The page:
Punching our ticket

In just three pictures, a Louis Vuitton ad captures the luxurious eroticism of train travel.


Charles Taylor
December 19, 2002 1:11AM (UTC)

"It's going to be a long night and I don't particularly like the book I've started." That's Eva Marie Saint to Cary Grant at the beginning of a long train ride in "North By Northwest." Granted, she had it good. Even in the days of the Twentieth Century Limited, when train travel was at its most luxurious, not everyone had Cary Grant to choose for a cross-country dalliance.

The sexiness of rail travel has less to do with the phallic shape of trains (an obvious association) than with that rocking, relentlessly forward motion, which duplicates the rhythm of sex. And it has even more to do with our fantasies of trains themselves. No matter how many crummy, inevitably late Amtrak rides we take, we still retain the images that have been burned into our brains by novels and movies like "North By Northwest" and "The Lady Vanishes" and "The Palm Beach Story" and the sex-fantasy sequence in "Dreamscape" of plush, private compartments where the possibility exists of clicking with some gorgeous stranger. Fooling around while the train glides through some picturesque setting -- and with the possibility of being interrupted by the porter adding to the thrill -- makes train sex among the most grown-up of sexual fantasies, a manifestation of our visions of being sophisticated and suave. Train sex is a cashmere sweater. Compared to it (especially given the size of plane bathrooms), the Mile High Club is a polyester shirt.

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Nothing has done more to reiterate the romantic fantasies of train romance than the current series of Louis Vuitton magazine ads. Featuring a sultry blond model (a cross between Claudia Schiffer and Eva Herzigova) who is drenched in an appealingly lewd aura of sleepiness, the ads tell the story of a train-board seduction in just three photographs.

In the first, the model leans against a compartment door in a sleek, narrow train corridor. Gazing right into the camera, she offers a frankly appraising stare, sizing you up as the prospect for an evening's entertainment.

In the second photo, the model has moved into the compartment and the lighting has changed. Enveloped in a shadowy green darkness, the model is now greeting her fellow passenger. All we see of him is a right arm (holding a Vuitton travel case, natch) but nobody wants to look at him anyway. The focus is on the woman, in a white, zip-front skirt and snug, champagne-colored sweater. Her left arm and hip resting on the seat, her head nestled into her upraised right arm, she's arching off the banquette as if she's already begun lovemaking, as if she were meeting the movements of some invisible partner.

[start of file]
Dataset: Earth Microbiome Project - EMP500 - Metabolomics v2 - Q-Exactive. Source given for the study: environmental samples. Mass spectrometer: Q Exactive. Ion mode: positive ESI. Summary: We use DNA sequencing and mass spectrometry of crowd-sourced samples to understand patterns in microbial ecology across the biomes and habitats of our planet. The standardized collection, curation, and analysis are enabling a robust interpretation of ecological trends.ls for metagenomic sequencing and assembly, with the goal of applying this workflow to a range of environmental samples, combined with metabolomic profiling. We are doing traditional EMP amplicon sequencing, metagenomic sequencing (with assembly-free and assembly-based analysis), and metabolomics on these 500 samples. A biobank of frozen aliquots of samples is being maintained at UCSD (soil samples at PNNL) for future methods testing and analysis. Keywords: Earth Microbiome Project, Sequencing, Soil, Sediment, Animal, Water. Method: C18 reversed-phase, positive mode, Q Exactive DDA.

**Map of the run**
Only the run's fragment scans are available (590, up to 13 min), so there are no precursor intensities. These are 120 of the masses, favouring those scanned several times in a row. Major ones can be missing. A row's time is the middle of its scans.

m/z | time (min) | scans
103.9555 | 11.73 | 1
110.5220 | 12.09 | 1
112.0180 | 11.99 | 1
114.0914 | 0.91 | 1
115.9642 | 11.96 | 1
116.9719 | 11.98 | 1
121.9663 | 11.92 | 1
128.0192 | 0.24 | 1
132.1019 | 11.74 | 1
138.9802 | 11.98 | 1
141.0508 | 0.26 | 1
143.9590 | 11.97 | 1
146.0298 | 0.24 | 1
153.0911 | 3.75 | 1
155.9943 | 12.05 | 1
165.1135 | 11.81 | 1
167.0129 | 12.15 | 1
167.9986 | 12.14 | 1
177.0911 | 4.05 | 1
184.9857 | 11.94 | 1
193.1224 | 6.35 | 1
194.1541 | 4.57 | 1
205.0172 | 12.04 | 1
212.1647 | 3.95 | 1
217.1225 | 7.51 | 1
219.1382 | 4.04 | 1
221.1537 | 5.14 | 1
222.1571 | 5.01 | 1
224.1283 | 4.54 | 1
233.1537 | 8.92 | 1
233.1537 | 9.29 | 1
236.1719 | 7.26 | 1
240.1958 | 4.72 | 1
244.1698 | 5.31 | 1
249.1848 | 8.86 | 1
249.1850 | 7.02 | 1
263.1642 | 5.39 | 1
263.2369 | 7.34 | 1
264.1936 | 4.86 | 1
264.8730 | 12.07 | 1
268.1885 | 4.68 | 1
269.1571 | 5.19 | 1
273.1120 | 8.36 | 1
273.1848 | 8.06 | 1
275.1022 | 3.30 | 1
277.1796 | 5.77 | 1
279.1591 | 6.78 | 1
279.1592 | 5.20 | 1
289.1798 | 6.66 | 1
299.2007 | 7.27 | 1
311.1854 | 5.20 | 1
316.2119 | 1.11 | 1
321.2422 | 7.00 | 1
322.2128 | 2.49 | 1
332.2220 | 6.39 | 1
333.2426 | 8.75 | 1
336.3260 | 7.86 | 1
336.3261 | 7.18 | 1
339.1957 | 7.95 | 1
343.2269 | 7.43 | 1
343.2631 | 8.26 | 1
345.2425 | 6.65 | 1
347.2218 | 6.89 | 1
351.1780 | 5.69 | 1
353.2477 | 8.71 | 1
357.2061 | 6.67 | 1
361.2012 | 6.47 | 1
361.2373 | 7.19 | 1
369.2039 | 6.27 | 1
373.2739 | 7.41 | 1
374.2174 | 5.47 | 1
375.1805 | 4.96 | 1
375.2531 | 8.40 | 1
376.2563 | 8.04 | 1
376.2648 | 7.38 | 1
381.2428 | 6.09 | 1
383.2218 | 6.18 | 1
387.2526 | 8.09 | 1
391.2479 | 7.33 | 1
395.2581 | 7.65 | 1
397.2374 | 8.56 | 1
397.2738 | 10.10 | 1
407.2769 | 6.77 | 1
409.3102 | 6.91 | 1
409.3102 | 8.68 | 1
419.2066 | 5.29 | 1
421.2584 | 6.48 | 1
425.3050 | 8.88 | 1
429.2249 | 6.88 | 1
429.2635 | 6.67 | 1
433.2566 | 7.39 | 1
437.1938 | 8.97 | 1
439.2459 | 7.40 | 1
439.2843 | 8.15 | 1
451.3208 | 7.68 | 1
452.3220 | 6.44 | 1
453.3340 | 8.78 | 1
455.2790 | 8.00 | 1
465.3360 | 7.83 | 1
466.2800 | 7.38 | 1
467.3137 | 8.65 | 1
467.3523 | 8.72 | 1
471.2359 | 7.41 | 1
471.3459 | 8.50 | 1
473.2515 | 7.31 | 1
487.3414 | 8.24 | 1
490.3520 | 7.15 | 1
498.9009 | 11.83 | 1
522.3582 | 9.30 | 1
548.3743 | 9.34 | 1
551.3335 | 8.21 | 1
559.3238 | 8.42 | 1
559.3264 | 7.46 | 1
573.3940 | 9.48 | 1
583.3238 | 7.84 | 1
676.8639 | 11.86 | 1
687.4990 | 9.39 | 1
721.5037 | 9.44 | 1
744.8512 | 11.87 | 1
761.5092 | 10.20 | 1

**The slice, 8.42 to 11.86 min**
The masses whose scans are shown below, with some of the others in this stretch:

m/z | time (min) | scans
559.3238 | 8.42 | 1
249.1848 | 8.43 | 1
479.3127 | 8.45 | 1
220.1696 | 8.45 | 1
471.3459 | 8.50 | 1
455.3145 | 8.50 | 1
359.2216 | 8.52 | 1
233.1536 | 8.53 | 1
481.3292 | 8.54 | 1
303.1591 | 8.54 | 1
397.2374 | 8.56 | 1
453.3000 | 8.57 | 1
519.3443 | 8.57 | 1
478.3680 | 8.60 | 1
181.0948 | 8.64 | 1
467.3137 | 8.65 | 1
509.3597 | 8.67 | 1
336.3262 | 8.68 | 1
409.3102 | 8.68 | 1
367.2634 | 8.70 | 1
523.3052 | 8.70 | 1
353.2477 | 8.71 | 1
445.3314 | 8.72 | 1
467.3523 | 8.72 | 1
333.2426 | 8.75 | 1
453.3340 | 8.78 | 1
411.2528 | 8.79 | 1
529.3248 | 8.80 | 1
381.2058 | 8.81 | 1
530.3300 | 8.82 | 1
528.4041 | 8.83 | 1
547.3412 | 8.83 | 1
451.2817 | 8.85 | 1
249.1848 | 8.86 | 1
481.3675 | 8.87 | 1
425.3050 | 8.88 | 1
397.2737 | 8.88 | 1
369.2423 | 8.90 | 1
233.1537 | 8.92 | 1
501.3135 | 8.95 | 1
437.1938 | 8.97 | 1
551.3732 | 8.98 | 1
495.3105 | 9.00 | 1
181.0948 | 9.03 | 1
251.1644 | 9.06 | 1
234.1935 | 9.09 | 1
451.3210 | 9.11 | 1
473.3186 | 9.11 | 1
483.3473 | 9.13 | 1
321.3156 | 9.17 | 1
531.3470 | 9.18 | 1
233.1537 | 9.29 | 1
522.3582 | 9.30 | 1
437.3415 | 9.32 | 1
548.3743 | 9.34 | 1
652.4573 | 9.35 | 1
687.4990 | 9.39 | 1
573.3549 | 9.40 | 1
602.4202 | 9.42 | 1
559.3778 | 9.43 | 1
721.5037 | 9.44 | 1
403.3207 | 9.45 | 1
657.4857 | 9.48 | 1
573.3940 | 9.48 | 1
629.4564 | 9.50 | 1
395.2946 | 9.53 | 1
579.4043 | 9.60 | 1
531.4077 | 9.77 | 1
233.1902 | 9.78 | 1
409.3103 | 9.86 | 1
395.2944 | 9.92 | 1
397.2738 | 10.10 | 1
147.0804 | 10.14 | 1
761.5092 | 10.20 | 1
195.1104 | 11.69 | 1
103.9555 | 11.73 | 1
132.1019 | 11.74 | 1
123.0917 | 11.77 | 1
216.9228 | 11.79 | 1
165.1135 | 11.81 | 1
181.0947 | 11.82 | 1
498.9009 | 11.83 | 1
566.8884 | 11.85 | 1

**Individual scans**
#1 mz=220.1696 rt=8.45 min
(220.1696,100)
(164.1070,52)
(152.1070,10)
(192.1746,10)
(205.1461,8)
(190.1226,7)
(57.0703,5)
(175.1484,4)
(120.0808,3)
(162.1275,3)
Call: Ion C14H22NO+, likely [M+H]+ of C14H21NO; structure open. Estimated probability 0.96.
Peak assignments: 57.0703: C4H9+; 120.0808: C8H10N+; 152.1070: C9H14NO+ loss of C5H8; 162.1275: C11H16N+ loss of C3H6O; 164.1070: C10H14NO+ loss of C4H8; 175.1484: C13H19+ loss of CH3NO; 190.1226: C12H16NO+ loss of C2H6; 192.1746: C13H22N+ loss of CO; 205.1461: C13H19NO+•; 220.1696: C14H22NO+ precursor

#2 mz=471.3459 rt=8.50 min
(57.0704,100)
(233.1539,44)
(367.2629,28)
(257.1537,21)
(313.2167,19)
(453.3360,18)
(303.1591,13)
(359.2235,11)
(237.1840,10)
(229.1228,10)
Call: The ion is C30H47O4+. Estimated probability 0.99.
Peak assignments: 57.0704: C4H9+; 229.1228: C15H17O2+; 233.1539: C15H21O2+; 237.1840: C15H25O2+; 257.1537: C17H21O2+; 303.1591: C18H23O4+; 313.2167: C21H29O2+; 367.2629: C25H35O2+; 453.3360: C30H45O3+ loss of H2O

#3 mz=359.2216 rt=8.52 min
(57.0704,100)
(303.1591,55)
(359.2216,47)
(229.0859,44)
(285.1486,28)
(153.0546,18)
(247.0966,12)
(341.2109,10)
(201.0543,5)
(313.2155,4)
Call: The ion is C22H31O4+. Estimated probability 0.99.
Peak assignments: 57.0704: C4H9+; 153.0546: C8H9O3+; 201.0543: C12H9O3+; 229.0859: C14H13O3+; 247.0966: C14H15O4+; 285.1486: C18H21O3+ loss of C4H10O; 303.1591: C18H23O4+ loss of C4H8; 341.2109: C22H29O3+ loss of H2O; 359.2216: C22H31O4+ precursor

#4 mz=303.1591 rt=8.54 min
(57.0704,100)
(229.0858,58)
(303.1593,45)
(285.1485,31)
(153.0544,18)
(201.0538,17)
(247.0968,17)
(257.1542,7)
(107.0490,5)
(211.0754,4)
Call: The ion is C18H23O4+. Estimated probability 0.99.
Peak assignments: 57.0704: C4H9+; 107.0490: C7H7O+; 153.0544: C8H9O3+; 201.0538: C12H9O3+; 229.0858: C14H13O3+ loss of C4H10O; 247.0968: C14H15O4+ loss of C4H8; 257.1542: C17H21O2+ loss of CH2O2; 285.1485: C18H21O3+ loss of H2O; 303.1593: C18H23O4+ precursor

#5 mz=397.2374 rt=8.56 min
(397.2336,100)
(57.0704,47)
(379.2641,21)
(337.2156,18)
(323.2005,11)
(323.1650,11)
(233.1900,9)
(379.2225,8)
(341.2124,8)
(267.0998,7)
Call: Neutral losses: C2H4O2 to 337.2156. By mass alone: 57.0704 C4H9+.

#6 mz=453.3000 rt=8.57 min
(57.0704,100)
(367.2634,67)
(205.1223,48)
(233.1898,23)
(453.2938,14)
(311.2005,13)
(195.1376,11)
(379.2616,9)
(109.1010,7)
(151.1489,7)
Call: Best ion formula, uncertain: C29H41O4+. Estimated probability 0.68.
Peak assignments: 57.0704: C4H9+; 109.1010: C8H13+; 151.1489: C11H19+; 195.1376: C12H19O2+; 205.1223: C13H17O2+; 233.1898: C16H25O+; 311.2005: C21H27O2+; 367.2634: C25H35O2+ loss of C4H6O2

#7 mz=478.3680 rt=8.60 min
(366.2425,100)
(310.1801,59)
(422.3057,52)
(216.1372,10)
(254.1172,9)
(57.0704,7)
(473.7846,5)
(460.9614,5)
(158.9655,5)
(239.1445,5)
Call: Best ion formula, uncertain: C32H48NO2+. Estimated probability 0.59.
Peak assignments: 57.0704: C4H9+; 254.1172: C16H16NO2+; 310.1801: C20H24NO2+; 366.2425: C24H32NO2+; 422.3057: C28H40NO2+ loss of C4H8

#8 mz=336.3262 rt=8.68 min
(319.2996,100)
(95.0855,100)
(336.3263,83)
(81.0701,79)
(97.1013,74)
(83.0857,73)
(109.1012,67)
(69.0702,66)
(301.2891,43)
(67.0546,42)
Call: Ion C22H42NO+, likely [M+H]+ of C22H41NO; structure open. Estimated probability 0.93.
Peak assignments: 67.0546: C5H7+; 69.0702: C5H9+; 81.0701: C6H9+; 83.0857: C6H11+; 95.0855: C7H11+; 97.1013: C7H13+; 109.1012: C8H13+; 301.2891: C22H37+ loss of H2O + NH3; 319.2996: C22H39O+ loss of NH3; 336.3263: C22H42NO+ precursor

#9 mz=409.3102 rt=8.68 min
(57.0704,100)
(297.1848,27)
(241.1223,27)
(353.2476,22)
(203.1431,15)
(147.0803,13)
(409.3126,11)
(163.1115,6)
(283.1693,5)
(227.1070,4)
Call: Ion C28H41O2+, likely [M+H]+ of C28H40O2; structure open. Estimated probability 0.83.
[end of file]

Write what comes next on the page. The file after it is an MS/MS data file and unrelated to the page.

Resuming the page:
It's the third picture that completes the story. In the right side of the frame, the compartment door has opened to reveal the model, stretched out on an upper berth, her hand drawing down the curtain on the blue rainy night outside. Between her legs, one of which is raised, the marabou hem of her silver satin gown fluffs up in the light streaming in from the window, an unmistakable suggestion of downy pubic hair. The look on her face as she greets her berth mate is one of triumph; she is about to yield to the seduction she has put in motion.

These are hardly the most explicit ads around now. In terms of the amount of skin shown, they are positively demure. But the combination of the model's expression, the nearly drugged lust on her face, the arch of her body, make them the most overtly sexual ads around and, perhaps because of their teasing interplay of blatancy and suggestion, the most deeply erotic.

That eroticism wouldn't be there for the photographer and the model to draw on if it didn't tap into a well of common fantasies about train travel. It's not just the girl that's sexy -- it's that she comes wrapped in a gauze of sensuous luxury. The dream of train travel is a dream of being pampered, treated like a sophisticate with all the time in the world on your hands, of not caring about arriving but enjoying the journey. There's something about people who present sex fantasies with so much plummy chicness. They're offering the same thing as the staff that took care of passengers in the golden era of train travel. They are encouraging us to indulge. We may not all be able to afford a Vuitton bag. But the fantasy these ads offer doesn't cost a thing.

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Charles Taylor

Charles Taylor is a columnist for the Newark Star-Ledger.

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